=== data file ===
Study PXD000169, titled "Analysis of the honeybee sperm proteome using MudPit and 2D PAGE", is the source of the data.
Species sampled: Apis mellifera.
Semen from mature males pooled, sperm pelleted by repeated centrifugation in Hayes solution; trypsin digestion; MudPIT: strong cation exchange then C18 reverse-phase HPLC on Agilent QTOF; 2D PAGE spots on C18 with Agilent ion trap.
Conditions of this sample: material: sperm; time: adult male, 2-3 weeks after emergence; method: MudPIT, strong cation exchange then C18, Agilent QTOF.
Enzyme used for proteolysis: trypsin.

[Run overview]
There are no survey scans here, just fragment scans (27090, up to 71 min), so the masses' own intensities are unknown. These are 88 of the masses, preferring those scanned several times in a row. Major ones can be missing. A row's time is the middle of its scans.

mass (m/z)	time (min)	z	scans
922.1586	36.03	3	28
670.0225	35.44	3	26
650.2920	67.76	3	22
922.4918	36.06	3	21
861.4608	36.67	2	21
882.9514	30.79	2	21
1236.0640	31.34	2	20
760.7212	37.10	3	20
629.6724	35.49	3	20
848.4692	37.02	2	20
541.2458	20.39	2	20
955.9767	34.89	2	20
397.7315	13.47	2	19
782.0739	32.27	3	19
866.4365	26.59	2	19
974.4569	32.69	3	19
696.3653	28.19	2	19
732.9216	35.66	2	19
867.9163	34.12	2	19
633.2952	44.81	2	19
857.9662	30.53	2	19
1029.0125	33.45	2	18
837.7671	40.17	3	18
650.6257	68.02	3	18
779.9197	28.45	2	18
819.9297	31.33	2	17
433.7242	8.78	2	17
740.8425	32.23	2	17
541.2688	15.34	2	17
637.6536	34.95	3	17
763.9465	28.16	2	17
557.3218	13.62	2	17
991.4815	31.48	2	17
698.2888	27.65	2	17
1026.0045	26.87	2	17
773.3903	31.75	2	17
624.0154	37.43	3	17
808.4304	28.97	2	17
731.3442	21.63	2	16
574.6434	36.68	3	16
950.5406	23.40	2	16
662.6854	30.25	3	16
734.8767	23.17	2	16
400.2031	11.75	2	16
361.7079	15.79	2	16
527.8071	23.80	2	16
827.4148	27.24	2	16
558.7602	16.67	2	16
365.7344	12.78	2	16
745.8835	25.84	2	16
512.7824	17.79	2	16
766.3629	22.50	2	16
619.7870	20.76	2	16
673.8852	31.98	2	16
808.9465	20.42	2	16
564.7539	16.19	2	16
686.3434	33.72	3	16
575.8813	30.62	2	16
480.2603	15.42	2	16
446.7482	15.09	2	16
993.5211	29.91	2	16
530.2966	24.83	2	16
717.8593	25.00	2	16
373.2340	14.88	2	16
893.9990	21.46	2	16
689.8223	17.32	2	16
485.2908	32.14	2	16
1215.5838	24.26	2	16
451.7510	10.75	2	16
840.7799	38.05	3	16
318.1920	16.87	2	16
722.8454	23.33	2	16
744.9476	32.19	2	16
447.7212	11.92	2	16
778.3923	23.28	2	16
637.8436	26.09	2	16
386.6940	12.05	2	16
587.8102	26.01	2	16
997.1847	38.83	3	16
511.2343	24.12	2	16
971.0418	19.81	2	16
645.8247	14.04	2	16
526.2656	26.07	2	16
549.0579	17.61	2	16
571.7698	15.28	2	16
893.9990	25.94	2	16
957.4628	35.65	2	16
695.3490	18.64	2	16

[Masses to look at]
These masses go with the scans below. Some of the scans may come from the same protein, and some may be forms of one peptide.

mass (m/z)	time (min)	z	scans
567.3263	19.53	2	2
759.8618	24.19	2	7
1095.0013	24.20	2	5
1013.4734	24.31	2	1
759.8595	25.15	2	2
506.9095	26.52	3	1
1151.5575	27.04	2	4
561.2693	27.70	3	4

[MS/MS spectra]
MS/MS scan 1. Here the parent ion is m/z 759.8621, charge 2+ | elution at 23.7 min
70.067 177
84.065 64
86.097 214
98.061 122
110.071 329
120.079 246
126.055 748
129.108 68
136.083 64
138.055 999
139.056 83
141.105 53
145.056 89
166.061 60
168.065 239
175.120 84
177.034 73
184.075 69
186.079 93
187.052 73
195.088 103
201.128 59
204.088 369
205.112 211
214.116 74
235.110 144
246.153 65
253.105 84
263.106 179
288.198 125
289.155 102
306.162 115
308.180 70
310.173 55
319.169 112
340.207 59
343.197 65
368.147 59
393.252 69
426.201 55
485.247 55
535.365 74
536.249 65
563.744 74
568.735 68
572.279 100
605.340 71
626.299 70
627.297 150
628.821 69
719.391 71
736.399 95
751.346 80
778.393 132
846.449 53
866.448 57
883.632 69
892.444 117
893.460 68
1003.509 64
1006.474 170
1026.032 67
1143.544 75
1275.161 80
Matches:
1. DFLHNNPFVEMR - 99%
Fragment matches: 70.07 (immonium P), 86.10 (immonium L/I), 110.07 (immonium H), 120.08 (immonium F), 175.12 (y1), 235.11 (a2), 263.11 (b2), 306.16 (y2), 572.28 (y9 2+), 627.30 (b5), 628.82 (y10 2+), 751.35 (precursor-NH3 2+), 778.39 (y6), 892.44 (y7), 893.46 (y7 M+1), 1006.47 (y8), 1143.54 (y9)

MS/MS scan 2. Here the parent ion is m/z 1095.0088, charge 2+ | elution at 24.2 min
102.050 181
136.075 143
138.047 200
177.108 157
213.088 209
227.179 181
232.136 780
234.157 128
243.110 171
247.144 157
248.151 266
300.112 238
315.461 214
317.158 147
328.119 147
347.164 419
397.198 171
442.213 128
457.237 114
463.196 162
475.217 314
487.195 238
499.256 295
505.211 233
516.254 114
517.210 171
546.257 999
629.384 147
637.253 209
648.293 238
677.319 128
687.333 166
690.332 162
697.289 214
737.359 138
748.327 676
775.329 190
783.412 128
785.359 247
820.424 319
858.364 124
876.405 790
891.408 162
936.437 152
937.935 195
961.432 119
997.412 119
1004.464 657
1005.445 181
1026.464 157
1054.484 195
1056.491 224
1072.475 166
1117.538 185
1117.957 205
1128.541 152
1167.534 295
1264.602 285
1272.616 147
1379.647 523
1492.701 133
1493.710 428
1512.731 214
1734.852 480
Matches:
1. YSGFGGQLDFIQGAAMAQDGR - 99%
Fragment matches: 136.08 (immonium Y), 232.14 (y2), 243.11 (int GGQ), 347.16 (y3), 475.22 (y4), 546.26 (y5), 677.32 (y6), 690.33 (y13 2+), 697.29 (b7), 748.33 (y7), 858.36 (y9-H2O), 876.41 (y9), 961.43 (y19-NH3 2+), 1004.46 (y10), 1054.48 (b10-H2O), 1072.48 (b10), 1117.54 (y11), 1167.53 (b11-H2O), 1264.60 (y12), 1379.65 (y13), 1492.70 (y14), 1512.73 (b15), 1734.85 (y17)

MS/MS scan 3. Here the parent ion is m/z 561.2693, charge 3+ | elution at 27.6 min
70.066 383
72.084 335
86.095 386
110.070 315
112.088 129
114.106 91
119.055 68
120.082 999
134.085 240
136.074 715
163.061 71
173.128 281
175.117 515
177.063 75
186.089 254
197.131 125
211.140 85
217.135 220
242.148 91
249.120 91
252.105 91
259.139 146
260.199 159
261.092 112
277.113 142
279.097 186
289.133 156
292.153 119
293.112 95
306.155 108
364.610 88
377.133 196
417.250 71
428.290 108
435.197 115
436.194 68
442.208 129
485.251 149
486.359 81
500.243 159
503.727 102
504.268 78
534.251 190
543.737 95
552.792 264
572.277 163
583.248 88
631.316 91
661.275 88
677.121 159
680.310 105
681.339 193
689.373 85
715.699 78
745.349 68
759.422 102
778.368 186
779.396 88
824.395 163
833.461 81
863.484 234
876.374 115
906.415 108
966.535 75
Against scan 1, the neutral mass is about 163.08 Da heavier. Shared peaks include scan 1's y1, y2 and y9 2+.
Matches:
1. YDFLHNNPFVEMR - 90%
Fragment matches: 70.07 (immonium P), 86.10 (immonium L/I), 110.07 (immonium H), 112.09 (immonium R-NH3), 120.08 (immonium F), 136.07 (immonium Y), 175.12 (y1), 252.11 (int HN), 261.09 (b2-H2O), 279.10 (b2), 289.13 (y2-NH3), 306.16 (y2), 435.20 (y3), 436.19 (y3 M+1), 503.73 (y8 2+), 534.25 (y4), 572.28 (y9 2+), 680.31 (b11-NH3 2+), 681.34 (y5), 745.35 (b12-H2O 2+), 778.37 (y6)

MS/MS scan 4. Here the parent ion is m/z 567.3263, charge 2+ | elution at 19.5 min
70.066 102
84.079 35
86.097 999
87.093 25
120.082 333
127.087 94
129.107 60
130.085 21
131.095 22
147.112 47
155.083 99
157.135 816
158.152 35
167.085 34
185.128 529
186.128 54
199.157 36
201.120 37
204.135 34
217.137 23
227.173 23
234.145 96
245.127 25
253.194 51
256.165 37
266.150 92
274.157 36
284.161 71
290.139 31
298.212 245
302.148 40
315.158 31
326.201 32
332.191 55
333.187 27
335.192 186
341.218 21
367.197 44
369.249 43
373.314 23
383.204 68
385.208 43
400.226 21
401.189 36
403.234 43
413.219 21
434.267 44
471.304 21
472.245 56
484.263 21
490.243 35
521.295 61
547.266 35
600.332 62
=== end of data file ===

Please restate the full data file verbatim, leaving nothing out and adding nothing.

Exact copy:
Study PXD000169, titled "Analysis of the honeybee sperm proteome using MudPit and 2D PAGE", is the source of the data.
Species sampled: Apis mellifera.
Semen from mature males pooled, sperm pelleted by repeated centrifugation in Hayes solution; trypsin digestion; MudPIT: strong cation exchange then C18 reverse-phase HPLC on Agilent QTOF; 2D PAGE spots on C18 with Agilent ion trap.
Conditions of this sample: material: sperm; time: adult male, 2-3 weeks after emergence; method: MudPIT, strong cation exchange then C18, Agilent QTOF.
Enzyme used for proteolysis: trypsin.

[Run overview]
There are no survey scans here, just fragment scans (27090, up to 71 min), so the masses' own intensities are unknown. These are 88 of the masses, preferring those scanned several times in a row. Major ones can be missing. A row's time is the middle of its scans.

mass (m/z)	time (min)	z	scans
922.1586	36.03	3	28
670.0225	35.44	3	26
650.2920	67.76	3	22
922.4918	36.06	3	21
861.4608	36.67	2	21
882.9514	30.79	2	21
1236.0640	31.34	2	20
760.7212	37.10	3	20
629.6724	35.49	3	20
848.4692	37.02	2	20
541.2458	20.39	2	20
955.9767	34.89	2	20
397.7315	13.47	2	19
782.0739	32.27	3	19
866.4365	26.59	2	19
974.4569	32.69	3	19
696.3653	28.19	2	19
732.9216	35.66	2	19
867.9163	34.12	2	19
633.2952	44.81	2	19
857.9662	30.53	2	19
1029.0125	33.45	2	18
837.7671	40.17	3	18
650.6257	68.02	3	18
779.9197	28.45	2	18
819.9297	31.33	2	17
433.7242	8.78	2	17
740.8425	32.23	2	17
541.2688	15.34	2	17
637.6536	34.95	3	17
763.9465	28.16	2	17
557.3218	13.62	2	17
991.4815	31.48	2	17
698.2888	27.65	2	17
1026.0045	26.87	2	17
773.3903	31.75	2	17
624.0154	37.43	3	17
808.4304	28.97	2	17
731.3442	21.63	2	16
574.6434	36.68	3	16
950.5406	23.40	2	16
662.6854	30.25	3	16
734.8767	23.17	2	16
400.2031	11.75	2	16
361.7079	15.79	2	16
527.8071	23.80	2	16
827.4148	27.24	2	16
558.7602	16.67	2	16
365.7344	12.78	2	16
745.8835	25.84	2	16
512.7824	17.79	2	16
766.3629	22.50	2	16
619.7870	20.76	2	16
673.8852	31.98	2	16
808.9465	20.42	2	16
564.7539	16.19	2	16
686.3434	33.72	3	16
575.8813	30.62	2	16
480.2603	15.42	2	16
446.7482	15.09	2	16
993.5211	29.91	2	16
530.2966	24.83	2	16
717.8593	25.00	2	16
373.2340	14.88	2	16
893.9990	21.46	2	16
689.8223	17.32	2	16
485.2908	32.14	2	16
1215.5838	24.26	2	16
451.7510	10.75	2	16
840.7799	38.05	3	16
318.1920	16.87	2	16
722.8454	23.33	2	16
744.9476	32.19	2	16
447.7212	11.92	2	16
778.3923	23.28	2	16
637.8436	26.09	2	16
386.6940	12.05	2	16
587.8102	26.01	2	16
997.1847	38.83	3	16
511.2343	24.12	2	16
971.0418	19.81	2	16
645.8247	14.04	2	16
526.2656	26.07	2	16
549.0579	17.61	2	16
571.7698	15.28	2	16
893.9990	25.94	2	16
957.4628	35.65	2	16
695.3490	18.64	2	16

[Masses to look at]
These masses go with the scans below. Some of the scans may come from the same protein, and some may be forms of one peptide.

mass (m/z)	time (min)	z	scans
567.3263	19.53	2	2
759.8618	24.19	2	7
1095.0013	24.20	2	5
1013.4734	24.31	2	1
759.8595	25.15	2	2
506.9095	26.52	3	1
1151.5575	27.04	2	4
561.2693	27.70	3	4

[MS/MS spectra]
MS/MS scan 1. Here the parent ion is m/z 759.8621, charge 2+ | elution at 23.7 min
70.067 177
84.065 64
86.097 214
98.061 122
110.071 329
120.079 246
126.055 748
129.108 68
136.083 64
138.055 999
139.056 83
141.105 53
145.056 89
166.061 60
168.065 239
175.120 84
177.034 73
184.075 69
186.079 93
187.052 73
195.088 103
201.128 59
204.088 369
205.112 211
214.116 74
235.110 144
246.153 65
253.105 84
263.106 179
288.198 125
289.155 102
306.162 115
308.180 70
310.173 55
319.169 112
340.207 59
343.197 65
368.147 59
393.252 69
426.201 55
485.247 55
535.365 74
536.249 65
563.744 74
568.735 68
572.279 100
605.340 71
626.299 70
627.297 150
628.821 69
719.391 71
736.399 95
751.346 80
778.393 132
846.449 53
866.448 57
883.632 69
892.444 117
893.460 68
1003.509 64
1006.474 170
1026.032 67
1143.544 75
1275.161 80
Matches:
1. DFLHNNPFVEMR - 99%
Fragment matches: 70.07 (immonium P), 86.10 (immonium L/I), 110.07 (immonium H), 120.08 (immonium F), 175.12 (y1), 235.11 (a2), 263.11 (b2), 306.16 (y2), 572.28 (y9 2+), 627.30 (b5), 628.82 (y10 2+), 751.35 (precursor-NH3 2+), 778.39 (y6), 892.44 (y7), 893.46 (y7 M+1), 1006.47 (y8), 1143.54 (y9)

MS/MS scan 2. Here the parent ion is m/z 1095.0088, charge 2+ | elution at 24.2 min
102.050 181
136.075 143
138.047 200
177.108 157
213.088 209
227.179 181
232.136 780
234.157 128
243.110 171
247.144 157
248.151 266
300.112 238
315.461 214
317.158 147
328.119 147
347.164 419
397.198 171
442.213 128
457.237 114
463.196 162
475.217 314
487.195 238
499.256 295
505.211 233
516.254 114
517.210 171
546.257 999
629.384 147
637.253 209
648.293 238
677.319 128
687.333 166
690.332 162
697.289 214
737.359 138
748.327 676
775.329 190
783.412 128
785.359 247
820.424 319
858.364 124
876.405 790
891.408 162
936.437 152
937.935 195
961.432 119
997.412 119
1004.464 657
1005.445 181
1026.464 157
1054.484 195
1056.491 224
1072.475 166
1117.538 185
1117.957 205
1128.541 152
1167.534 295
1264.602 285
1272.616 147
1379.647 523
1492.701 133
1493.710 428
1512.731 214
1734.852 480
Matches:
1. YSGFGGQLDFIQGAAMAQDGR - 99%
Fragment matches: 136.08 (immonium Y), 232.14 (y2), 243.11 (int GGQ), 347.16 (y3), 475.22 (y4), 546.26 (y5), 677.32 (y6), 690.33 (y13 2+), 697.29 (b7), 748.33 (y7), 858.36 (y9-H2O), 876.41 (y9), 961.43 (y19-NH3 2+), 1004.46 (y10), 1054.48 (b10-H2O), 1072.48 (b10), 1117.54 (y11), 1167.53 (b11-H2O), 1264.60 (y12), 1379.65 (y13), 1492.70 (y14), 1512.73 (b15), 1734.85 (y17)

MS/MS scan 3. Here the parent ion is m/z 561.2693, charge 3+ | elution at 27.6 min
70.066 383
72.084 335
86.095 386
110.070 315
112.088 129
114.106 91
119.055 68
120.082 999
134.085 240
136.074 715
163.061 71
173.128 281
175.117 515
177.063 75
186.089 254
197.131 125
211.140 85
217.135 220
242.148 91
249.120 91
252.105 91
259.139 146
260.199 159
261.092 112
277.113 142
279.097 186
289.133 156
292.153 119
293.112 95
306.155 108
364.610 88
377.133 196
417.250 71
428.290 108
435.197 115
436.194 68
442.208 129
485.251 149
486.359 81
500.243 159
503.727 102
504.268 78
534.251 190
543.737 95
552.792 264
572.277 163
583.248 88
631.316 91
661.275 88
677.121 159
680.310 105
681.339 193
689.373 85
715.699 78
745.349 68
759.422 102
778.368 186
779.396 88
824.395 163
833.461 81
863.484 234
876.374 115
906.415 108
966.535 75
Against scan 1, the neutral mass is about 163.08 Da heavier. Shared peaks include scan 1's y1, y2 and y9 2+.
Matches:
1. YDFLHNNPFVEMR - 90%
Fragment matches: 70.07 (immonium P), 86.10 (immonium L/I), 110.07 (immonium H), 112.09 (immonium R-NH3), 120.08 (immonium F), 136.07 (immonium Y), 175.12 (y1), 252.11 (int HN), 261.09 (b2-H2O), 279.10 (b2), 289.13 (y2-NH3), 306.16 (y2), 435.20 (y3), 436.19 (y3 M+1), 503.73 (y8 2+), 534.25 (y4), 572.28 (y9 2+), 680.31 (b11-NH3 2+), 681.34 (y5), 745.35 (b12-H2O 2+), 778.37 (y6)

MS/MS scan 4. Here the parent ion is m/z 567.3263, charge 2+ | elution at 19.5 min
70.066 102
84.079 35
86.097 999
87.093 25
120.082 333
127.087 94
129.107 60
130.085 21
131.095 22
147.112 47
155.083 99
157.135 816
158.152 35
167.085 34
185.128 529
186.128 54
199.157 36
201.120 37
204.135 34
217.137 23
227.173 23
234.145 96
245.127 25
253.194 51
256.165 37
266.150 92
274.157 36
284.161 71
290.139 31
298.212 245
302.148 40
315.158 31
326.201 32
332.191 55
333.187 27
335.192 186
341.218 21
367.197 44
369.249 43
373.314 23
383.204 68
385.208 43
400.226 21
401.189 36
403.234 43
413.219 21
434.267 44
471.304 21
472.245 56
484.263 21
490.243 35
521.295 61
547.266 35
600.332 62